SIAS calls on Hyflux board to step aside after criminal probe brings credibility into question

SIAS calls on Hyflux board to step aside after criminal probe brings credibility into question

Hyflux Singapore (1)
(Photo: Jeremy Long)

SINGAPORE: Investigations by local authorities have called into question the credibility of Hyflux’s board of directors who must now consider if it’s time for them to step down, said the Securities Investors Association of Singapore (SIAS) on Wednesday (Jun 3).

The investor advocacy group had as early as January last year called on the company’s board to step down, said its founder-president David Gerald, noting that retail investors are losing patience and confidence with Hyflux’s dragged-out restructuring.

Now that authorities are investigating possible “serious offences”, Mr Gerald asked: “How do you expect retail investors to continue to place trust in this board? The board must ask themselves whether they should step aside.”

“I think it’ll be a good and right thing to do to reconstitute the board with a new chairman and new independent directors with expertise, who will be able to evaluate if the company is still viable and be actively involved in the restructuring,” he added in a phone interview with CNA.

READ: Hyflux and directors under criminal investigation for suspected false and misleading statements

The police's Commercial Affairs Department (CAD), the Monetary Authority of Singapore (MAS) and the Accounting and Corporate Regulatory Authority (ACRA) said on Tuesday that they have launched a joint investigation into Hyflux and its current and former directors for suspected false and misleading statements, breaches of disclosure rules and non-compliance with accounting standards.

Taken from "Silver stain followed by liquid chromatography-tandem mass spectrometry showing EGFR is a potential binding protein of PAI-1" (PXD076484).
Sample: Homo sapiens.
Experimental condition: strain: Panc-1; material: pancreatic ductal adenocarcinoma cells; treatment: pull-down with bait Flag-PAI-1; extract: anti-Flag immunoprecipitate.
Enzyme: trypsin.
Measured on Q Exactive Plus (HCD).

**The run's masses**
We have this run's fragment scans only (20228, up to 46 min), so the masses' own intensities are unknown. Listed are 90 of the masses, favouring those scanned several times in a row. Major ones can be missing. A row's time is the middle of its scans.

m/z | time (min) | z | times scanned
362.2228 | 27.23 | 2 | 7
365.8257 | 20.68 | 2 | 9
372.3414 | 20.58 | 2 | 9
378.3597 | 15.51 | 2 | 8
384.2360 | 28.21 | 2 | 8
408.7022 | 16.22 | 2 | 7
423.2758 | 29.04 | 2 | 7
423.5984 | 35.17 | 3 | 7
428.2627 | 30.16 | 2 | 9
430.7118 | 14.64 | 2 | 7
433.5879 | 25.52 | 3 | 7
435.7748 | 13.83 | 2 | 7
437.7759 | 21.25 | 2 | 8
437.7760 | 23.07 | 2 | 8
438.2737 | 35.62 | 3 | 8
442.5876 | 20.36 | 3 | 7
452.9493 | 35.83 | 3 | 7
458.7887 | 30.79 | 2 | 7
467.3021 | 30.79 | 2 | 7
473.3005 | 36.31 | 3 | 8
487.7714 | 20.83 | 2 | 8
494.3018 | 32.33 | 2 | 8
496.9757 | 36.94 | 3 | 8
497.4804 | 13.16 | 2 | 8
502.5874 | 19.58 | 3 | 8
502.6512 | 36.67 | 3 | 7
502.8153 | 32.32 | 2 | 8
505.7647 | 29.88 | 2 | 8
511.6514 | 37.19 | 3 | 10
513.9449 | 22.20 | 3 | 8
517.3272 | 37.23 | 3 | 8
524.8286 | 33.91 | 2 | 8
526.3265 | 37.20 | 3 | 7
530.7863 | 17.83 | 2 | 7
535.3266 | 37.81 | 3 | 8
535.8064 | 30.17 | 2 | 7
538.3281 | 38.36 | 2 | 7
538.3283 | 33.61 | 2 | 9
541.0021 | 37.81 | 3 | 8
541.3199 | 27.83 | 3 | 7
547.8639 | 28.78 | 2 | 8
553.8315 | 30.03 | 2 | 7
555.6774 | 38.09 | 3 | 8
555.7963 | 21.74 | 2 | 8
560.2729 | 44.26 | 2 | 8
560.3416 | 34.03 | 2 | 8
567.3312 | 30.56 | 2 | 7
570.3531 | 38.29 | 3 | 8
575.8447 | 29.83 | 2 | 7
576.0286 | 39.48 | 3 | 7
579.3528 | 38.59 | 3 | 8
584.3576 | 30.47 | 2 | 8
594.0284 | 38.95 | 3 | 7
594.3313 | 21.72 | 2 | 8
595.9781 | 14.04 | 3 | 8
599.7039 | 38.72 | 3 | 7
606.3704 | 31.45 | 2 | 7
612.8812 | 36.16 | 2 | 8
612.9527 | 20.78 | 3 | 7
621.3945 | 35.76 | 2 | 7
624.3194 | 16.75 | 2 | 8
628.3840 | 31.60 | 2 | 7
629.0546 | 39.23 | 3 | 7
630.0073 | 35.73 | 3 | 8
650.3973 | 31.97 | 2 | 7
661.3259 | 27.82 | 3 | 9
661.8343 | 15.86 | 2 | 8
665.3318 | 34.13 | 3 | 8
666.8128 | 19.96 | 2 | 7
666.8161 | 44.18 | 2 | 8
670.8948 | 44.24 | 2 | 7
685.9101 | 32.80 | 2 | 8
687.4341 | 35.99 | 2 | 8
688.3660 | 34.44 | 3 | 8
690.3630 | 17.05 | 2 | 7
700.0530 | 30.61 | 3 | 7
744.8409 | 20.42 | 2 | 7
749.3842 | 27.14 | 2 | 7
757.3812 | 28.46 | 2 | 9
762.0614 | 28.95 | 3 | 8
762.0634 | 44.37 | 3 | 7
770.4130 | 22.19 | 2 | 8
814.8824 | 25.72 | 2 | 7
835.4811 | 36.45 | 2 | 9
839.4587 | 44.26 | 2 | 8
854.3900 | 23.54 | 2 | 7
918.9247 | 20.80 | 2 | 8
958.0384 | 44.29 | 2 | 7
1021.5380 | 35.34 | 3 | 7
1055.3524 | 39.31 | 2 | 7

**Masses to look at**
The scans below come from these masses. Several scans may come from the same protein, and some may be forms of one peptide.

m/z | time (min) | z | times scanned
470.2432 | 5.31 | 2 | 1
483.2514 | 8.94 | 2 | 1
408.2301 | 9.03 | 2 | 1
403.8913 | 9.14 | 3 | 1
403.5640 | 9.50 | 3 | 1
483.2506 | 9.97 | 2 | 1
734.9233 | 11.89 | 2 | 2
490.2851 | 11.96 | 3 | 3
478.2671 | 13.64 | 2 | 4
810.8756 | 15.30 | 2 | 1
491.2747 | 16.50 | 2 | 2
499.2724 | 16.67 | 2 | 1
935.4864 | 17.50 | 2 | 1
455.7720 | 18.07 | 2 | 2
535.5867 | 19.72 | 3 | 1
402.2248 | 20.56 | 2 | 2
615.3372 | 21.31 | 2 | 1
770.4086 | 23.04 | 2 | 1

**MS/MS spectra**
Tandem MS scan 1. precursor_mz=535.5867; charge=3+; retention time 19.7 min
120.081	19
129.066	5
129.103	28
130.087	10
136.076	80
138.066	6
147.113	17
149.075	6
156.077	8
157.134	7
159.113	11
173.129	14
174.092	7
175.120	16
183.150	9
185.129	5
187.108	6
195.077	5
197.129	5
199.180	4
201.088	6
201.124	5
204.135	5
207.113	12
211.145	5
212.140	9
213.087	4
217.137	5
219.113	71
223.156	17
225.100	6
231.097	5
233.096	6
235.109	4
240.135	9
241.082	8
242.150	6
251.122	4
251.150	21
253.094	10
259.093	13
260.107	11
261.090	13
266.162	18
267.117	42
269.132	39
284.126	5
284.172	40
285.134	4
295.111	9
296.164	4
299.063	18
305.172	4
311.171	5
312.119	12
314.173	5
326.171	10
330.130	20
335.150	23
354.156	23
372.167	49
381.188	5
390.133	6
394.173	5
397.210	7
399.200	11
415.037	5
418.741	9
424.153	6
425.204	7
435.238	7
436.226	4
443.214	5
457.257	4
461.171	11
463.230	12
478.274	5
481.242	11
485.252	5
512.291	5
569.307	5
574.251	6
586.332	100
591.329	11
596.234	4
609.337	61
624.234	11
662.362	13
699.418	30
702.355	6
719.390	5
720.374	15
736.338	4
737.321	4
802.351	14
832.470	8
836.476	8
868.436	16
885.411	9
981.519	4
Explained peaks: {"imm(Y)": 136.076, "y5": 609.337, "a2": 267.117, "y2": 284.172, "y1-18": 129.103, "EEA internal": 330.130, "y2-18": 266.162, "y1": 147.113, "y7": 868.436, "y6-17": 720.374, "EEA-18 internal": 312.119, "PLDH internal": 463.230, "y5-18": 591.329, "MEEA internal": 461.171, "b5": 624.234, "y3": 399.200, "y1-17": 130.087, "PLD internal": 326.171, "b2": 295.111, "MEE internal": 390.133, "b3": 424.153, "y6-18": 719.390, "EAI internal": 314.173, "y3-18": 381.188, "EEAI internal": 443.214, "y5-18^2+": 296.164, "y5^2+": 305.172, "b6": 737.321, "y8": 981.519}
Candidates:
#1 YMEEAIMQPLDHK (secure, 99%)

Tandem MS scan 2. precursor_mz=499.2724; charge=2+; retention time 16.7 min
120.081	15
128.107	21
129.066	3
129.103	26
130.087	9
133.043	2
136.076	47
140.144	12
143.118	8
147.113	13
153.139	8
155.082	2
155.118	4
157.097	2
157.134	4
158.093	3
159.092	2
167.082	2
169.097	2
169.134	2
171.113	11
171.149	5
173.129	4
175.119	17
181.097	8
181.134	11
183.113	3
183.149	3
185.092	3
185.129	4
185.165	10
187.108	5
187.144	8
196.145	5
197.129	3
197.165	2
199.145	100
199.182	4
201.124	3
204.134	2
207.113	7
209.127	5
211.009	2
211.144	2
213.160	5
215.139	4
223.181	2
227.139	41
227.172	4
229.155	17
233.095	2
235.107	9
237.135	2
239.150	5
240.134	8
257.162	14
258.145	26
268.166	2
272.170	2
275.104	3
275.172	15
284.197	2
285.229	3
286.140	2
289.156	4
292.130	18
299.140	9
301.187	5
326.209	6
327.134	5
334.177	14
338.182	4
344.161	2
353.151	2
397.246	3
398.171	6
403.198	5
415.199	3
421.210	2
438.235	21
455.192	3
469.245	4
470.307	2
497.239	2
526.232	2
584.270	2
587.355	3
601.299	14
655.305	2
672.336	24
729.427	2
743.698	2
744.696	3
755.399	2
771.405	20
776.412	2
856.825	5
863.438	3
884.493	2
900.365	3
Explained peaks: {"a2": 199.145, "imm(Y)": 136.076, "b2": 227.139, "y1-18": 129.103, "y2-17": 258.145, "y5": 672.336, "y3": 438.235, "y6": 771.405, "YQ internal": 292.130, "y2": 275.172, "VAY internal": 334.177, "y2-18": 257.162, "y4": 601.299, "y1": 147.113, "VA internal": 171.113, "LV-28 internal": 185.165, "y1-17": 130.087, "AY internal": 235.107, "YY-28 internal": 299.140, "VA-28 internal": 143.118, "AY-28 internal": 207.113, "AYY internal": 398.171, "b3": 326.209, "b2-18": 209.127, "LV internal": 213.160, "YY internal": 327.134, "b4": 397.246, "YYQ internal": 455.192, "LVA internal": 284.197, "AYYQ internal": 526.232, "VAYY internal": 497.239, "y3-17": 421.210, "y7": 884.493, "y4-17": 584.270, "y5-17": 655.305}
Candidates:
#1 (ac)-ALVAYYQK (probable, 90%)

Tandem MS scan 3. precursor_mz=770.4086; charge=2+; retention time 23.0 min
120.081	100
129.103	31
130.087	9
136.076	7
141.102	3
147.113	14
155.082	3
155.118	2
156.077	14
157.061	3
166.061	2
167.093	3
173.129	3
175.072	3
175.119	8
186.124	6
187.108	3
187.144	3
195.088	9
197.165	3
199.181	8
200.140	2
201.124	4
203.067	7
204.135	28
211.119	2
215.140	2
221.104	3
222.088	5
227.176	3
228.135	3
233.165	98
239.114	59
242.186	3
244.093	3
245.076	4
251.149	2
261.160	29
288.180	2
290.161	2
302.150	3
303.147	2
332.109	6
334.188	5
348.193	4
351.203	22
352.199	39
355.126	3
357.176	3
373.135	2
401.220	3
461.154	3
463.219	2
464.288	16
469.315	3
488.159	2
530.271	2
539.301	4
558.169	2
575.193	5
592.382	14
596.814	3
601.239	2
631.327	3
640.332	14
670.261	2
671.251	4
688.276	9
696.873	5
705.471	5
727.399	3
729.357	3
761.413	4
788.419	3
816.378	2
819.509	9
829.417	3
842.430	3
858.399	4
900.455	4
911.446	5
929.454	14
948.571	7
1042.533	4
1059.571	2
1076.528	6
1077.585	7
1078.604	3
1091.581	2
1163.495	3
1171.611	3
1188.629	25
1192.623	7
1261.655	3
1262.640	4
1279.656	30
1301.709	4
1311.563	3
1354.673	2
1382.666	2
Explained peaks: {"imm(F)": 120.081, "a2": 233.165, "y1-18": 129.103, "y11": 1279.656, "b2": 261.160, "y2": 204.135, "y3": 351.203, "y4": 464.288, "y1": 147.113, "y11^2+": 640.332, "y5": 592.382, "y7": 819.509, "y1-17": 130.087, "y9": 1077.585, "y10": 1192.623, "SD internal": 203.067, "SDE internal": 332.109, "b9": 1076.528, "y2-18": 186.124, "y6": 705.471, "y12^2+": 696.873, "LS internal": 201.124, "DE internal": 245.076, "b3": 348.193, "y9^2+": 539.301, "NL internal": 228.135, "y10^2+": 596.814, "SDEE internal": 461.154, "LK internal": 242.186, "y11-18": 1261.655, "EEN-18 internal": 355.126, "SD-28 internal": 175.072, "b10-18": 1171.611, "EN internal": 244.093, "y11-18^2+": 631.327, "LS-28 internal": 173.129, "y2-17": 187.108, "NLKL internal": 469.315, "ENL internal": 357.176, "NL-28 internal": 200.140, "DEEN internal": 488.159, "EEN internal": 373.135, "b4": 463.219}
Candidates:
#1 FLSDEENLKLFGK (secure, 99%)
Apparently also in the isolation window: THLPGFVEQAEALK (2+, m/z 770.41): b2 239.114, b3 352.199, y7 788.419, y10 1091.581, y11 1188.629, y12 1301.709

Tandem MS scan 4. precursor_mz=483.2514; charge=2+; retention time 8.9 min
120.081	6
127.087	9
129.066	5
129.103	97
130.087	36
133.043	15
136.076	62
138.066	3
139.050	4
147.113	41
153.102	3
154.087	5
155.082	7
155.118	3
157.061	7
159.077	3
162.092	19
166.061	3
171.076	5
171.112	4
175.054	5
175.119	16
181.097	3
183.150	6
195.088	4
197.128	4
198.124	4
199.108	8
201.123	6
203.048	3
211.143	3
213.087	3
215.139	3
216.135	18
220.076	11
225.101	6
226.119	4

This followed a more than year-long review that “disclosed reasons to suspect that offences may have been committed”.

“The investigation will ascertain whether there were lapses in Hyflux’s disclosures concerning the Tuaspring Integrated Water and Power Project, as well as non-compliance with accounting standards between 2011 and 2018,” the joint statement read.

The authorities said they are probing directors who served on the company’s board between 2011 and 2018, but stopped short of naming them.

According to the company’s website, its current board of directors are founder-CEO Olivia Lum, lead independent director Teo Kiang Kok, as well as five other non-executive independent directors Gay Chee Cheong, Lee Joo Hai, Christopher Murugasu, Lau Wing Tat and Gary Kee.

Six of them, with the exception of Mr Lau, served on the board between 2011 and 2018. Mr Lau was appointed to the board in July 2014, replacing Mr Rajsekar Kuppuswami Mitta, who left the board in 2012 after having served as non-executive independent director since April 2007.

Mr Simon Tay, who joined the board in May 2011, also served as non-executive independent director of the company until his resignation on Feb 7 this year.

READ: From making waves to drowning in red ink: Hyflux, Tuaspring and ho

The issue of credibility was also raised by corporate governance advocate Mak Yuen Teen.

“I think stakeholders will have to ask – given the investigations and questions being raised about the conduct of the board, do we trust the board to oversee the restructuring and to make decisions in the best interests of all stakeholders?” he said.

National University of Singapore (NUS) Business School Associate Professor Lawrence Loh said it would be “quite inconceivable” for the current board directors to continue deal with negotiations or oversee the running of the company given ongoing investigations.